CATEGORY: Prentiss County

AUTHOR: SUMMER

HED:Parole denied for Northeast coed

By Jane Clark Summers

Daily Journal Corinth Bureau

JACKSON - The state Parole Board has denied parole to Stephanie Alexander, who was sentenced nine years ago today to 20 years in prison for beating her suitemate to death at Northeast Mississippi Community College.

Alexander would have been eligible for parole next month after serving about one-fourth of her sentence for the 1985 slaying of Stacey Dianne Pannell of Ripley. The parole board met in December and turned down Alexander's request for parole, said board member Harry Bryant.

According to state law, the board must meet two months prior to the first possible parole date, Bryant said. The general practice is to notify only the victims and/or families, Bryant said.

The family gathered petitions and letters from across the state to present to the parole board, said Judy Pannell, Stacey's mother. On Christmas Eve, she received a letter from the parole board stating that Alexander had been put off for parole for another three years, Pannell said.

Alexander is serving time at Central Mississippi Corrections Facility in Rankin County.

District Attorney Johnny Young, who helped prosecute the case, said he wrote a letter to the parole board objecting to a parole.

"I told them she was convicted of a brutal murder and was convicted of manslaughter and that for this crime, I didn't think she had served enough time," he said.

Former Assistant District Attorney Ron Michael, now in private practice, agreed with Young.

"It was just pure murder," Michael said. "If they set her off for three years, they will probably set her off for another three years after that."

Indicted on murder charges, Alexander was convicted of the lesser offense of manslaughter during a two-week trial held in Monroe County. The trial was moved because of extensive pretrial publicity of the high-profile case, which shook the Prentiss County campus and surrounding communities.

Alexander began serving time Aug. 20, 1992, almost seven years after the slaying. She had remained free pending appeal of the Jan. 15, 1988, conviction which was ultimately upheld by the state Supreme Court.

The slaying

Pannell, 18, a strikingly beautiful, music major at Northeast, was found bludgeoned to death in her dormitory bed Oct. 8, 1985. The murder weapon, a wooden drill rifle, which she twirled in the college marching band, was found in her blood-spattered room.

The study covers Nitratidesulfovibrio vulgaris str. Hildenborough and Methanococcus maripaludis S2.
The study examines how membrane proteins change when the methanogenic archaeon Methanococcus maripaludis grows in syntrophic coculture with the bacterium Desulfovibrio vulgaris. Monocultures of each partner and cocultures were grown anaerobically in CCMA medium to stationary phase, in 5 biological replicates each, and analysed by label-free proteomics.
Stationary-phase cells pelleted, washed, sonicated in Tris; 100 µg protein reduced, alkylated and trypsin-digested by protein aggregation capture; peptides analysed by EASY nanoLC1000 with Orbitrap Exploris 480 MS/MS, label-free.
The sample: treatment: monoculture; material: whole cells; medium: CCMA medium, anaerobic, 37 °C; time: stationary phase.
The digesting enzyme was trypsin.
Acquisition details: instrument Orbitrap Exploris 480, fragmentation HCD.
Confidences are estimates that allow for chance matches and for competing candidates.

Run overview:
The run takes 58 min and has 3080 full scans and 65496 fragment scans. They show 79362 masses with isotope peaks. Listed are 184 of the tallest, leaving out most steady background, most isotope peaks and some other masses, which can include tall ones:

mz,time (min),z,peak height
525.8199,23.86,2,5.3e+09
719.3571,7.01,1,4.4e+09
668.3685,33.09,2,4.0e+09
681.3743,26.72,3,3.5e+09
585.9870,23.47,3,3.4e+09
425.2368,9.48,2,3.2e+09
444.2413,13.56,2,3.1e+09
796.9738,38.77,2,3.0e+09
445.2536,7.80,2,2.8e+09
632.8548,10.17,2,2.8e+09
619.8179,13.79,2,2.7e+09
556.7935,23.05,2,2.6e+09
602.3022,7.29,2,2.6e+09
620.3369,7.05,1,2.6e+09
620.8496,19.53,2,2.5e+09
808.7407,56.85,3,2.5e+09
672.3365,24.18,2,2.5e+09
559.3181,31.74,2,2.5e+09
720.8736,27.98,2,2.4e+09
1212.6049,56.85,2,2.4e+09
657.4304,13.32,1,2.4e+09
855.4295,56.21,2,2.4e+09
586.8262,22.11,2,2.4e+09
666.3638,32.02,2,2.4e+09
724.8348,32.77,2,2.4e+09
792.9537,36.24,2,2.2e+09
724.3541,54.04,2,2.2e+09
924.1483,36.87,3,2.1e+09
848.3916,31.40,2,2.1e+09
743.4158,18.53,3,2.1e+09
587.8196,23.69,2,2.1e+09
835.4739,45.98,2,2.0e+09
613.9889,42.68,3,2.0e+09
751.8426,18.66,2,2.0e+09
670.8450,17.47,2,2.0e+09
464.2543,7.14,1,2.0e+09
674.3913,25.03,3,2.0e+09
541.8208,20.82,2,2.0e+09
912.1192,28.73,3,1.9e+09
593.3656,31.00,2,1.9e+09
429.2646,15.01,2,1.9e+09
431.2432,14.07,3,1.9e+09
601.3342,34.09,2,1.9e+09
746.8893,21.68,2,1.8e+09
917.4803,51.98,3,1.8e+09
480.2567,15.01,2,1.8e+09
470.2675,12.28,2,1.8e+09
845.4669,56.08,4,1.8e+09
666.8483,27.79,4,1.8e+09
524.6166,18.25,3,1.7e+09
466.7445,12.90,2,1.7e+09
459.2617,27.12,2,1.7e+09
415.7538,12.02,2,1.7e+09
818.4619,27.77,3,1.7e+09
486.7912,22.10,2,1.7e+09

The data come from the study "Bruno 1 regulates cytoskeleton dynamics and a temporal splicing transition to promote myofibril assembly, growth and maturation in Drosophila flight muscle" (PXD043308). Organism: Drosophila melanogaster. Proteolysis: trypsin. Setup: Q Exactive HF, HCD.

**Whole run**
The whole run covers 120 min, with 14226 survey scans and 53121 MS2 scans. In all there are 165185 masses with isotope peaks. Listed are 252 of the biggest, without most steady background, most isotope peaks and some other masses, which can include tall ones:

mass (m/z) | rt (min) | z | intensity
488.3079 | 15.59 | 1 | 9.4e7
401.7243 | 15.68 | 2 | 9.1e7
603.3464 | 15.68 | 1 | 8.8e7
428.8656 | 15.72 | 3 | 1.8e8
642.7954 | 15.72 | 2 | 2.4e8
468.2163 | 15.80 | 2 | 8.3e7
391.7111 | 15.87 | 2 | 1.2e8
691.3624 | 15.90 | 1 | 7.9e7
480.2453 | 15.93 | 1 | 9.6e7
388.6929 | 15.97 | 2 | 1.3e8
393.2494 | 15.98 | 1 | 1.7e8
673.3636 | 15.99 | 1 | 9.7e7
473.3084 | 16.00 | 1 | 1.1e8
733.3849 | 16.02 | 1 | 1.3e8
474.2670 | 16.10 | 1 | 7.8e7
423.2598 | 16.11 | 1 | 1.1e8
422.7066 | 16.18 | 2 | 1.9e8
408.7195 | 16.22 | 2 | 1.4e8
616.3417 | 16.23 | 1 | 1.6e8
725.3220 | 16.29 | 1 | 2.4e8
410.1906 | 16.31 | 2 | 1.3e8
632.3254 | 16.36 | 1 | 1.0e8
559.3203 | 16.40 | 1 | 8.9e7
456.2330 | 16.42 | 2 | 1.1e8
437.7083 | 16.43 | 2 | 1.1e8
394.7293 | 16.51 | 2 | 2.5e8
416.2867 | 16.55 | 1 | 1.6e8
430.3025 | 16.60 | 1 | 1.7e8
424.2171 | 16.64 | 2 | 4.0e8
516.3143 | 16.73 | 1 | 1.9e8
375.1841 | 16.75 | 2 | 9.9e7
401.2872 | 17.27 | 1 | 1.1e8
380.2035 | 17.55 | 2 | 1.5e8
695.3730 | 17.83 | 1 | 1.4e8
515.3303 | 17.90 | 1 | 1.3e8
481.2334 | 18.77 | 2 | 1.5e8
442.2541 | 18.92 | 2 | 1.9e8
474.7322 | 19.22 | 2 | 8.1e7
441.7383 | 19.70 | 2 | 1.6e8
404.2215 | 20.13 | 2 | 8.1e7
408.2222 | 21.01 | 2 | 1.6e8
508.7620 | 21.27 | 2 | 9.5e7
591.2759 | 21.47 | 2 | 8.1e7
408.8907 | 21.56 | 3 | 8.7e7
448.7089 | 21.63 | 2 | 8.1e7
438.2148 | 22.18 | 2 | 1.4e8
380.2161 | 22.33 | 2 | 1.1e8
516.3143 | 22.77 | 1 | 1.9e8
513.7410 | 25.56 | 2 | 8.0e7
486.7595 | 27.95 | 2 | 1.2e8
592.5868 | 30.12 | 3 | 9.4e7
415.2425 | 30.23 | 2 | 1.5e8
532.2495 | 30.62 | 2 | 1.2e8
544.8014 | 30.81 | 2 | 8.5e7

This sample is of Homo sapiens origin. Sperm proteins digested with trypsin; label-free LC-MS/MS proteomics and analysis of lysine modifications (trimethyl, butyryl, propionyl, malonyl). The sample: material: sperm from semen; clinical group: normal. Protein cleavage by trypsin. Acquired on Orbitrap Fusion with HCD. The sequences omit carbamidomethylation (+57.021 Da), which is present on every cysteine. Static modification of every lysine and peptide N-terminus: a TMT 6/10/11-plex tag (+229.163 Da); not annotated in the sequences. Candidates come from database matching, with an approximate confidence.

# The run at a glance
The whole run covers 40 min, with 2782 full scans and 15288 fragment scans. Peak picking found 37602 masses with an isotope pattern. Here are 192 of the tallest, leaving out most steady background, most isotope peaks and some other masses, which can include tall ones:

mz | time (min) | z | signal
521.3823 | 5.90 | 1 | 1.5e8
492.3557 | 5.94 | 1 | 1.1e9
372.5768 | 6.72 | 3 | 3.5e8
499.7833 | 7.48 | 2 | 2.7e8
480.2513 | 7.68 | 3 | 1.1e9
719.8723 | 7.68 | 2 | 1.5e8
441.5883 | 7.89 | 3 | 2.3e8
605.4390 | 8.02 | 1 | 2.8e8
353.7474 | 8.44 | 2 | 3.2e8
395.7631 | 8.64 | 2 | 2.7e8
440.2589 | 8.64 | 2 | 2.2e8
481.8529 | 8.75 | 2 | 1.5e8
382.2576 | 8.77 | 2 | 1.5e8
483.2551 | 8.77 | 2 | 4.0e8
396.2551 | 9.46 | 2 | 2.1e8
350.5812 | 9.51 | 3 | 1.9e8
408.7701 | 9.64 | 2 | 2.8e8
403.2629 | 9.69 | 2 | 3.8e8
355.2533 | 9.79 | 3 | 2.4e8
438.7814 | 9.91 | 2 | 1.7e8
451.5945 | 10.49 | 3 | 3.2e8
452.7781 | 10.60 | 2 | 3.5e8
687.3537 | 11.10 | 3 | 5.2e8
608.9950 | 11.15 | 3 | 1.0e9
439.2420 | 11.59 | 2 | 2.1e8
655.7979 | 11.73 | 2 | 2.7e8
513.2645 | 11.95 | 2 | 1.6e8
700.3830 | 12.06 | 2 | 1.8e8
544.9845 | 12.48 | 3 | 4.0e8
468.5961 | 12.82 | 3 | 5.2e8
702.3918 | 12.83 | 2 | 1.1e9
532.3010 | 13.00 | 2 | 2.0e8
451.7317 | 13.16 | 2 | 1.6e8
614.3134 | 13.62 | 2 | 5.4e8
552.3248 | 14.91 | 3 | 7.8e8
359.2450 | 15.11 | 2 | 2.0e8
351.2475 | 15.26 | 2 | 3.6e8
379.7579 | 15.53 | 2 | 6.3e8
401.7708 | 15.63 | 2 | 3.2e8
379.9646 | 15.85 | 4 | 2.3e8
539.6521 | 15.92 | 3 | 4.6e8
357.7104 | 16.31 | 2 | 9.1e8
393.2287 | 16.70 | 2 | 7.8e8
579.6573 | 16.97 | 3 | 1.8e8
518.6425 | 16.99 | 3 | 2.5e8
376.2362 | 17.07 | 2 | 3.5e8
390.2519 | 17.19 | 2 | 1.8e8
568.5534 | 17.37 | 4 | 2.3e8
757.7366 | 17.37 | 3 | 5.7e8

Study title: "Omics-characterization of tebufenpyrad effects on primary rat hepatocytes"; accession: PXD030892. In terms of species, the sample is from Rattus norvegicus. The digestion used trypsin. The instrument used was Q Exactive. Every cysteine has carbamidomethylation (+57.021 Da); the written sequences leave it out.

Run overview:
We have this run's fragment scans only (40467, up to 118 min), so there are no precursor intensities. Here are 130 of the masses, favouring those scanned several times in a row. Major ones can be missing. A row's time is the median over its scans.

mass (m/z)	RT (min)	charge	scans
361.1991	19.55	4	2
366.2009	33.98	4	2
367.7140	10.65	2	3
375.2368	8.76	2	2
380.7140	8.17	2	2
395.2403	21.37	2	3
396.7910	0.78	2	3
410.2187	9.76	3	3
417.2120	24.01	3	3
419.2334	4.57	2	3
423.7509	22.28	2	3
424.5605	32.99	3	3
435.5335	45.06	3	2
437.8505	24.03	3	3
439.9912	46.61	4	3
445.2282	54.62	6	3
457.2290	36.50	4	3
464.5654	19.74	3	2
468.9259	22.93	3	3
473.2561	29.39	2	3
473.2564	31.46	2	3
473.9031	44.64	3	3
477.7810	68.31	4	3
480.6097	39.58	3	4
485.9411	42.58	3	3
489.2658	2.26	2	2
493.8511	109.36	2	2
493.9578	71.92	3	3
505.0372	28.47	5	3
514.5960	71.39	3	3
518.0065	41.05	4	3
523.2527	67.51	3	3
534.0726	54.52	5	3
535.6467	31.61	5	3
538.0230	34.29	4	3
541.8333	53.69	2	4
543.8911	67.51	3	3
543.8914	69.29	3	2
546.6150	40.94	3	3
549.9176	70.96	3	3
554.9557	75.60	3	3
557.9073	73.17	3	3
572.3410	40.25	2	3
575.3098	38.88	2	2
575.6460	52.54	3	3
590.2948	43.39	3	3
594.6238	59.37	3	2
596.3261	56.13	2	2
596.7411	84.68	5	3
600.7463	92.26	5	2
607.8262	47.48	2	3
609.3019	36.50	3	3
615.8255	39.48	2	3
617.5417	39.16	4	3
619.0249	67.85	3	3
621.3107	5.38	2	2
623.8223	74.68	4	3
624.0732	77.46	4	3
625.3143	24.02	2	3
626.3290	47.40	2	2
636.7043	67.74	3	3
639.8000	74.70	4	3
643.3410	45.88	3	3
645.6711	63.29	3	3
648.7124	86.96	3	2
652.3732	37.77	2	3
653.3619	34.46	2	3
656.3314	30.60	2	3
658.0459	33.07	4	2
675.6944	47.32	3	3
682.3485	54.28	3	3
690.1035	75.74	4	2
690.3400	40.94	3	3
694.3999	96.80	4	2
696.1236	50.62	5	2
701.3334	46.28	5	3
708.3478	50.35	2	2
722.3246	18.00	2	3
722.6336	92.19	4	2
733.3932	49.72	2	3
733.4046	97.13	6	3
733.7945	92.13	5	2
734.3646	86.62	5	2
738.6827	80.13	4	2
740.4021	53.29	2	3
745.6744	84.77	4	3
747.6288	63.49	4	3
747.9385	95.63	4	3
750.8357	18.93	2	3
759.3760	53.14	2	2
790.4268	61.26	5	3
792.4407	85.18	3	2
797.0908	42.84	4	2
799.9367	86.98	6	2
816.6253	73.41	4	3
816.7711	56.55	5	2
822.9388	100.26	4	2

After a nearly yearlong investigation, Alexander confessed to an out-of-state interrogator to striking Pannell several times on the head and then arranging the room to make it look like the victim had been raped by someone who entered through the window.

In statements to authorities, Alexander said she burned her own blood-stained clothing and a section of window screen cut from the victim's room, then flushed the debris down the toilet, using another student's perfume to mask the smoke odor.

Alexander claimed she and Pannell quarreled over a boy and that prior to the murder, her suitemate confronted her about cleaning up her room.

Alexander later recanted her confession.

Defense attorney Gerald Chatham of Hernando said Alexander, then 22, was under hypnosis during the interrogation. He said she had been hypnotized by a college counselor who was employed to help students cope with the emotional stress immediately following the grisly campus murder and was still under hypnosis nearly a year later when she confessed.

Investigations

Former Mississippi Highway Patrol Investigator Steve Williams, who was assigned to the case full time for about a year, conducted more than 300 death investigations during his career. The campus murder case was probably the most high-profile because because the victim was a young coed at a college campus.

Williams said he was not surprised that Alexander's parole was denied. Unless something has changed since last year, she is still not taking responsibility for the murder, Williams said. Alexander wrote Williams a letter last year, claiming innocence and asking him to help her solve the murder, he said.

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